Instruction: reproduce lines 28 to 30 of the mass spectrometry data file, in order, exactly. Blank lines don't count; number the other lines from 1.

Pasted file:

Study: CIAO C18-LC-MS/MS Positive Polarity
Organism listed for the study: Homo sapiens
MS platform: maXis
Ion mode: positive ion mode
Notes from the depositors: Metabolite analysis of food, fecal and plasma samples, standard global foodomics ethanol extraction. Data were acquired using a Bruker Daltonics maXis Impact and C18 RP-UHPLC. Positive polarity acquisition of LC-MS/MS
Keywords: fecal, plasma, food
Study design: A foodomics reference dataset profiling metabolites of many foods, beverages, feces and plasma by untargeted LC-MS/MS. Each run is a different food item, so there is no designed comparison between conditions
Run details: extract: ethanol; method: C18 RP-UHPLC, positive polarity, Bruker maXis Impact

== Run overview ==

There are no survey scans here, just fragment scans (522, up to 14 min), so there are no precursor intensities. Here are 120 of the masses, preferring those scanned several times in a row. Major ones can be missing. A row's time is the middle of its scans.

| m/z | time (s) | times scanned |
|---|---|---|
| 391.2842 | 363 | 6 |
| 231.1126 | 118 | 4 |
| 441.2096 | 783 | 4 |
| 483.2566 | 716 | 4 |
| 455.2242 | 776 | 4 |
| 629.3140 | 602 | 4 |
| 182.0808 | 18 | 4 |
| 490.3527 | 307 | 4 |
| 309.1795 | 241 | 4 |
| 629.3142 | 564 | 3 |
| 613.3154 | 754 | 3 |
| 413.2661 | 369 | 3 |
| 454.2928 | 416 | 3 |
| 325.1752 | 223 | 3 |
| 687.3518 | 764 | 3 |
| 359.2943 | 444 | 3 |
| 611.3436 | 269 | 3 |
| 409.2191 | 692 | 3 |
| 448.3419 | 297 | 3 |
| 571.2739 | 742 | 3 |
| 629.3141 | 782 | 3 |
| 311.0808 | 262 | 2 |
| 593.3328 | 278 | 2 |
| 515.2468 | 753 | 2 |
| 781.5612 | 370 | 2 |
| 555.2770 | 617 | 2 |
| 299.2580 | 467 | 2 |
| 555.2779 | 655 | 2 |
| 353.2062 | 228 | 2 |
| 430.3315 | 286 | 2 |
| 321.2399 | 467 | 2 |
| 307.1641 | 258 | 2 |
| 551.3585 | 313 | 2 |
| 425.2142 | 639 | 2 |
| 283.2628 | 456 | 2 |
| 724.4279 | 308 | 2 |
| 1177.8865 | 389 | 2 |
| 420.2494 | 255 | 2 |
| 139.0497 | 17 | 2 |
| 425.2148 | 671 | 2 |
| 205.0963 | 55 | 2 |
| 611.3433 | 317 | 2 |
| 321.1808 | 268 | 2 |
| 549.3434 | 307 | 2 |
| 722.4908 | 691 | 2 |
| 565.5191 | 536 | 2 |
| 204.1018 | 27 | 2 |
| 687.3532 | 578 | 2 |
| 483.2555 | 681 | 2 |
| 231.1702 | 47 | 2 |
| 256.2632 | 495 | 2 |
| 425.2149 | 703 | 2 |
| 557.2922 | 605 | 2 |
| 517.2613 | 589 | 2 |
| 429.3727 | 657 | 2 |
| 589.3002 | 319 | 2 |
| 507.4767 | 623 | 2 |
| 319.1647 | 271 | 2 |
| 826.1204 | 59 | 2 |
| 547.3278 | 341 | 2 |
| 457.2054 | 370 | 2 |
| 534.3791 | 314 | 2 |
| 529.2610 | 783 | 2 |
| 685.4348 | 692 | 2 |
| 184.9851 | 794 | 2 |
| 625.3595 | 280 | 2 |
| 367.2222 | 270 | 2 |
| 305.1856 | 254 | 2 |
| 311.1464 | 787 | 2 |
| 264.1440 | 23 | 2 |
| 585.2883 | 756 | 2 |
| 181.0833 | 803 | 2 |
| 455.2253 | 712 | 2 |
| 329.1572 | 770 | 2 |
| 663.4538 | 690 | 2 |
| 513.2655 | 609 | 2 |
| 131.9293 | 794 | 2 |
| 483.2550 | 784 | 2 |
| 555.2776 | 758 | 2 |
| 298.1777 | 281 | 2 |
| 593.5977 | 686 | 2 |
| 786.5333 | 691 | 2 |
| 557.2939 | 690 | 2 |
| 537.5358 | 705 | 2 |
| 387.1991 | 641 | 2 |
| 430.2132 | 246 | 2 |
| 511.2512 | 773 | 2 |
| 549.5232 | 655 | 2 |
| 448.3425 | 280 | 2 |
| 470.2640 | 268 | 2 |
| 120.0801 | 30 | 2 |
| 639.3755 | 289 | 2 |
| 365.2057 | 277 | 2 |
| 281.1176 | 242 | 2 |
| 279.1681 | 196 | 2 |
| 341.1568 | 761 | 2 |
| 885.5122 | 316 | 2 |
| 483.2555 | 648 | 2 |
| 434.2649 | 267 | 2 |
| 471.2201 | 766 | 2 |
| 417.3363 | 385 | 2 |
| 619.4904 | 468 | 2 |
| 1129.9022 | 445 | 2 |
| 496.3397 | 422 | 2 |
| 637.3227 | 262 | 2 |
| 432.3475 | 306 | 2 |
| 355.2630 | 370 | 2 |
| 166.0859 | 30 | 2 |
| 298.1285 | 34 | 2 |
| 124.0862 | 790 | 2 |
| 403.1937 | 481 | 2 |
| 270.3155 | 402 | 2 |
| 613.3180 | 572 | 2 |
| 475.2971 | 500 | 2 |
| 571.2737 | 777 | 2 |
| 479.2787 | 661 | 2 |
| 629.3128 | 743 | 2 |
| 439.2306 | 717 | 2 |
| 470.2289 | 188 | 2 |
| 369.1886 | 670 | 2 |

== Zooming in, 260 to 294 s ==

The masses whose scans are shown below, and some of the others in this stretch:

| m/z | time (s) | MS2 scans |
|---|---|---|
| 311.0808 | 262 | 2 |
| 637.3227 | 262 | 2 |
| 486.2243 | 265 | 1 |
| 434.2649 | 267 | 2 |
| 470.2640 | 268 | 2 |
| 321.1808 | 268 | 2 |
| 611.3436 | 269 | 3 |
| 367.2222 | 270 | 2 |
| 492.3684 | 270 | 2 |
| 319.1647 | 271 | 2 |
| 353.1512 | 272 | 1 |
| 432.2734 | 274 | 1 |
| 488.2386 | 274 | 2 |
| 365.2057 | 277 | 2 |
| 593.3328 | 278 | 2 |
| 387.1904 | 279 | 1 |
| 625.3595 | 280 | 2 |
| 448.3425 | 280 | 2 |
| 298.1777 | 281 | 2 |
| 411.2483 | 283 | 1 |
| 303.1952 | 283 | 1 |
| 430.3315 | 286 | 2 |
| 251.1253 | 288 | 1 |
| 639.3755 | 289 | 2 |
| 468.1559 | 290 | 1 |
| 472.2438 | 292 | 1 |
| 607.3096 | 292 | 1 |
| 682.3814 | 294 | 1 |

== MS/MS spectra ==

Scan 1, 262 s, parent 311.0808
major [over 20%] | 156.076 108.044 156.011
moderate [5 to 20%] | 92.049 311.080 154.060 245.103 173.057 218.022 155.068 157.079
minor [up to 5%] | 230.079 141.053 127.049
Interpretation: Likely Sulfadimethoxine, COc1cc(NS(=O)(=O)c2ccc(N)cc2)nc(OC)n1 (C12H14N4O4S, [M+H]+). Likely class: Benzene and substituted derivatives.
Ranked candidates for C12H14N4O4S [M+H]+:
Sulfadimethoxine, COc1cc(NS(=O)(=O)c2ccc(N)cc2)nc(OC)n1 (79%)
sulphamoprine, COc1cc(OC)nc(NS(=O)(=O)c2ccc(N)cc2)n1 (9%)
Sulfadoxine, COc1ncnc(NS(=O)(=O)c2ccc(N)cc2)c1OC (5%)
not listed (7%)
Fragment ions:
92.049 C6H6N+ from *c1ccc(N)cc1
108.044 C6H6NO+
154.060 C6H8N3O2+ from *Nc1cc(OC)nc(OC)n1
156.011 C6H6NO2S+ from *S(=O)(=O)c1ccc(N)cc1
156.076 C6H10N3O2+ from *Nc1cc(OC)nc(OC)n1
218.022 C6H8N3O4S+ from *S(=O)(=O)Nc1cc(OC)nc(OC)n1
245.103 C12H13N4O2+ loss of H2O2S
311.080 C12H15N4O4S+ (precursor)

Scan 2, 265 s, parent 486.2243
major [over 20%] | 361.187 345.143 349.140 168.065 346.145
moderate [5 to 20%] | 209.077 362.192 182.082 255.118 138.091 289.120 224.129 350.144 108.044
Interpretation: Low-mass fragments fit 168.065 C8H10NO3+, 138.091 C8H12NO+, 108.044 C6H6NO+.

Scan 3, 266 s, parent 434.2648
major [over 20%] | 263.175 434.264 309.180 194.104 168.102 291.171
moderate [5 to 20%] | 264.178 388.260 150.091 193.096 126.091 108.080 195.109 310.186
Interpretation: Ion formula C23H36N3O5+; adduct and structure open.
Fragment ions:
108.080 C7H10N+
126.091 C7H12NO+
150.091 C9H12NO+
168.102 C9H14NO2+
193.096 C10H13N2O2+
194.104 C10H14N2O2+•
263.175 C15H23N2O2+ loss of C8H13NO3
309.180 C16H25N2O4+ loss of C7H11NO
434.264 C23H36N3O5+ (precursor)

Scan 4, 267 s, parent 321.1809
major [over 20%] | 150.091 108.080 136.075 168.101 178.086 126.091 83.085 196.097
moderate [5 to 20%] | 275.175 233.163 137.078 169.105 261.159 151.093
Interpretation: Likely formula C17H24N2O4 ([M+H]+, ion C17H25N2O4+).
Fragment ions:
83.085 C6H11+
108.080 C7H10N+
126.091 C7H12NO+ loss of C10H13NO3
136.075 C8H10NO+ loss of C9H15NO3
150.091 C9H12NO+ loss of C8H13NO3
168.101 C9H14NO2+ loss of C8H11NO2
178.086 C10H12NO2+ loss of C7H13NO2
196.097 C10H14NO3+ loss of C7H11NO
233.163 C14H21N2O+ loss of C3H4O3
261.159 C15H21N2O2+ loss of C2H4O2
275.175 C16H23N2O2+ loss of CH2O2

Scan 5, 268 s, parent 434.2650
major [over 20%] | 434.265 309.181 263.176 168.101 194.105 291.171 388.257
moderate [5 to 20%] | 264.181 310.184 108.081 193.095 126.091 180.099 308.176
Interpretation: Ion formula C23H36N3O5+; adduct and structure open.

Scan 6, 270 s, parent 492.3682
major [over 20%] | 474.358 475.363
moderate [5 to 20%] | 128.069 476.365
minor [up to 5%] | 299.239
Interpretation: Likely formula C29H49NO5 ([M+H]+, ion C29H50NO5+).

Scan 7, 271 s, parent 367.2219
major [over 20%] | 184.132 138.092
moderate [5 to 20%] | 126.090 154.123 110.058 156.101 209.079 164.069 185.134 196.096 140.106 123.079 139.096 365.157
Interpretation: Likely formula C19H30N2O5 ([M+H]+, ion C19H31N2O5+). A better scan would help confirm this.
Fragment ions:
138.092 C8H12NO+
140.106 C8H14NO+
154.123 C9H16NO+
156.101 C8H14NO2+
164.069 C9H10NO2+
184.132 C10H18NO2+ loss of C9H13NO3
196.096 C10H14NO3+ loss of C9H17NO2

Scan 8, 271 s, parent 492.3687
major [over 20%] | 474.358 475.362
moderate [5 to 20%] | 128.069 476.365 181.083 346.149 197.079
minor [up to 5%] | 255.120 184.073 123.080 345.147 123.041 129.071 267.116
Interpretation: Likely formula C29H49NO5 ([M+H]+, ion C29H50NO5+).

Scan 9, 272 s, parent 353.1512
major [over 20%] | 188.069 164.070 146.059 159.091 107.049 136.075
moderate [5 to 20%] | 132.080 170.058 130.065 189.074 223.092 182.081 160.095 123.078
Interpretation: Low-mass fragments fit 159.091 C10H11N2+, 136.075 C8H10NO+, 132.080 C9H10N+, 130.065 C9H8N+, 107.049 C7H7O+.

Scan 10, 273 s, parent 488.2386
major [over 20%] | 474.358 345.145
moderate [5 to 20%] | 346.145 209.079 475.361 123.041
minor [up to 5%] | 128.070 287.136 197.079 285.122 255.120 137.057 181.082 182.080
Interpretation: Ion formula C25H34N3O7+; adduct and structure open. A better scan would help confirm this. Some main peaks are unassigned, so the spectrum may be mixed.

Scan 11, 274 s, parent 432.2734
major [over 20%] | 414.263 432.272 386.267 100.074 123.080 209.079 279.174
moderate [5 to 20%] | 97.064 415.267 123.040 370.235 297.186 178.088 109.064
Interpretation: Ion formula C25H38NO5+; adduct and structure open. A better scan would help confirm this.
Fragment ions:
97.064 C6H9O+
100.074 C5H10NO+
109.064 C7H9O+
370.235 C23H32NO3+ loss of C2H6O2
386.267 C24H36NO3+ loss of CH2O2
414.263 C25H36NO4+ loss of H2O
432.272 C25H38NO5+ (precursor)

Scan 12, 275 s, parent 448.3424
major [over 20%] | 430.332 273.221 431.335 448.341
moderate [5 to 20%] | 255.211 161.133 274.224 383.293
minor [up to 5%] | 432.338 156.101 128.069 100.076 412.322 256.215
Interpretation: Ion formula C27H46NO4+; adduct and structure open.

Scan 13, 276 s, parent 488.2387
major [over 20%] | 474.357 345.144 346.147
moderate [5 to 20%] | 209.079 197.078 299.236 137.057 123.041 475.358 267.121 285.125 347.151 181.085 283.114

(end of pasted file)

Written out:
| 359.2943 | 444 | 3 |
| 611.3436 | 269 | 3 |
| 409.2191 | 692 | 3 |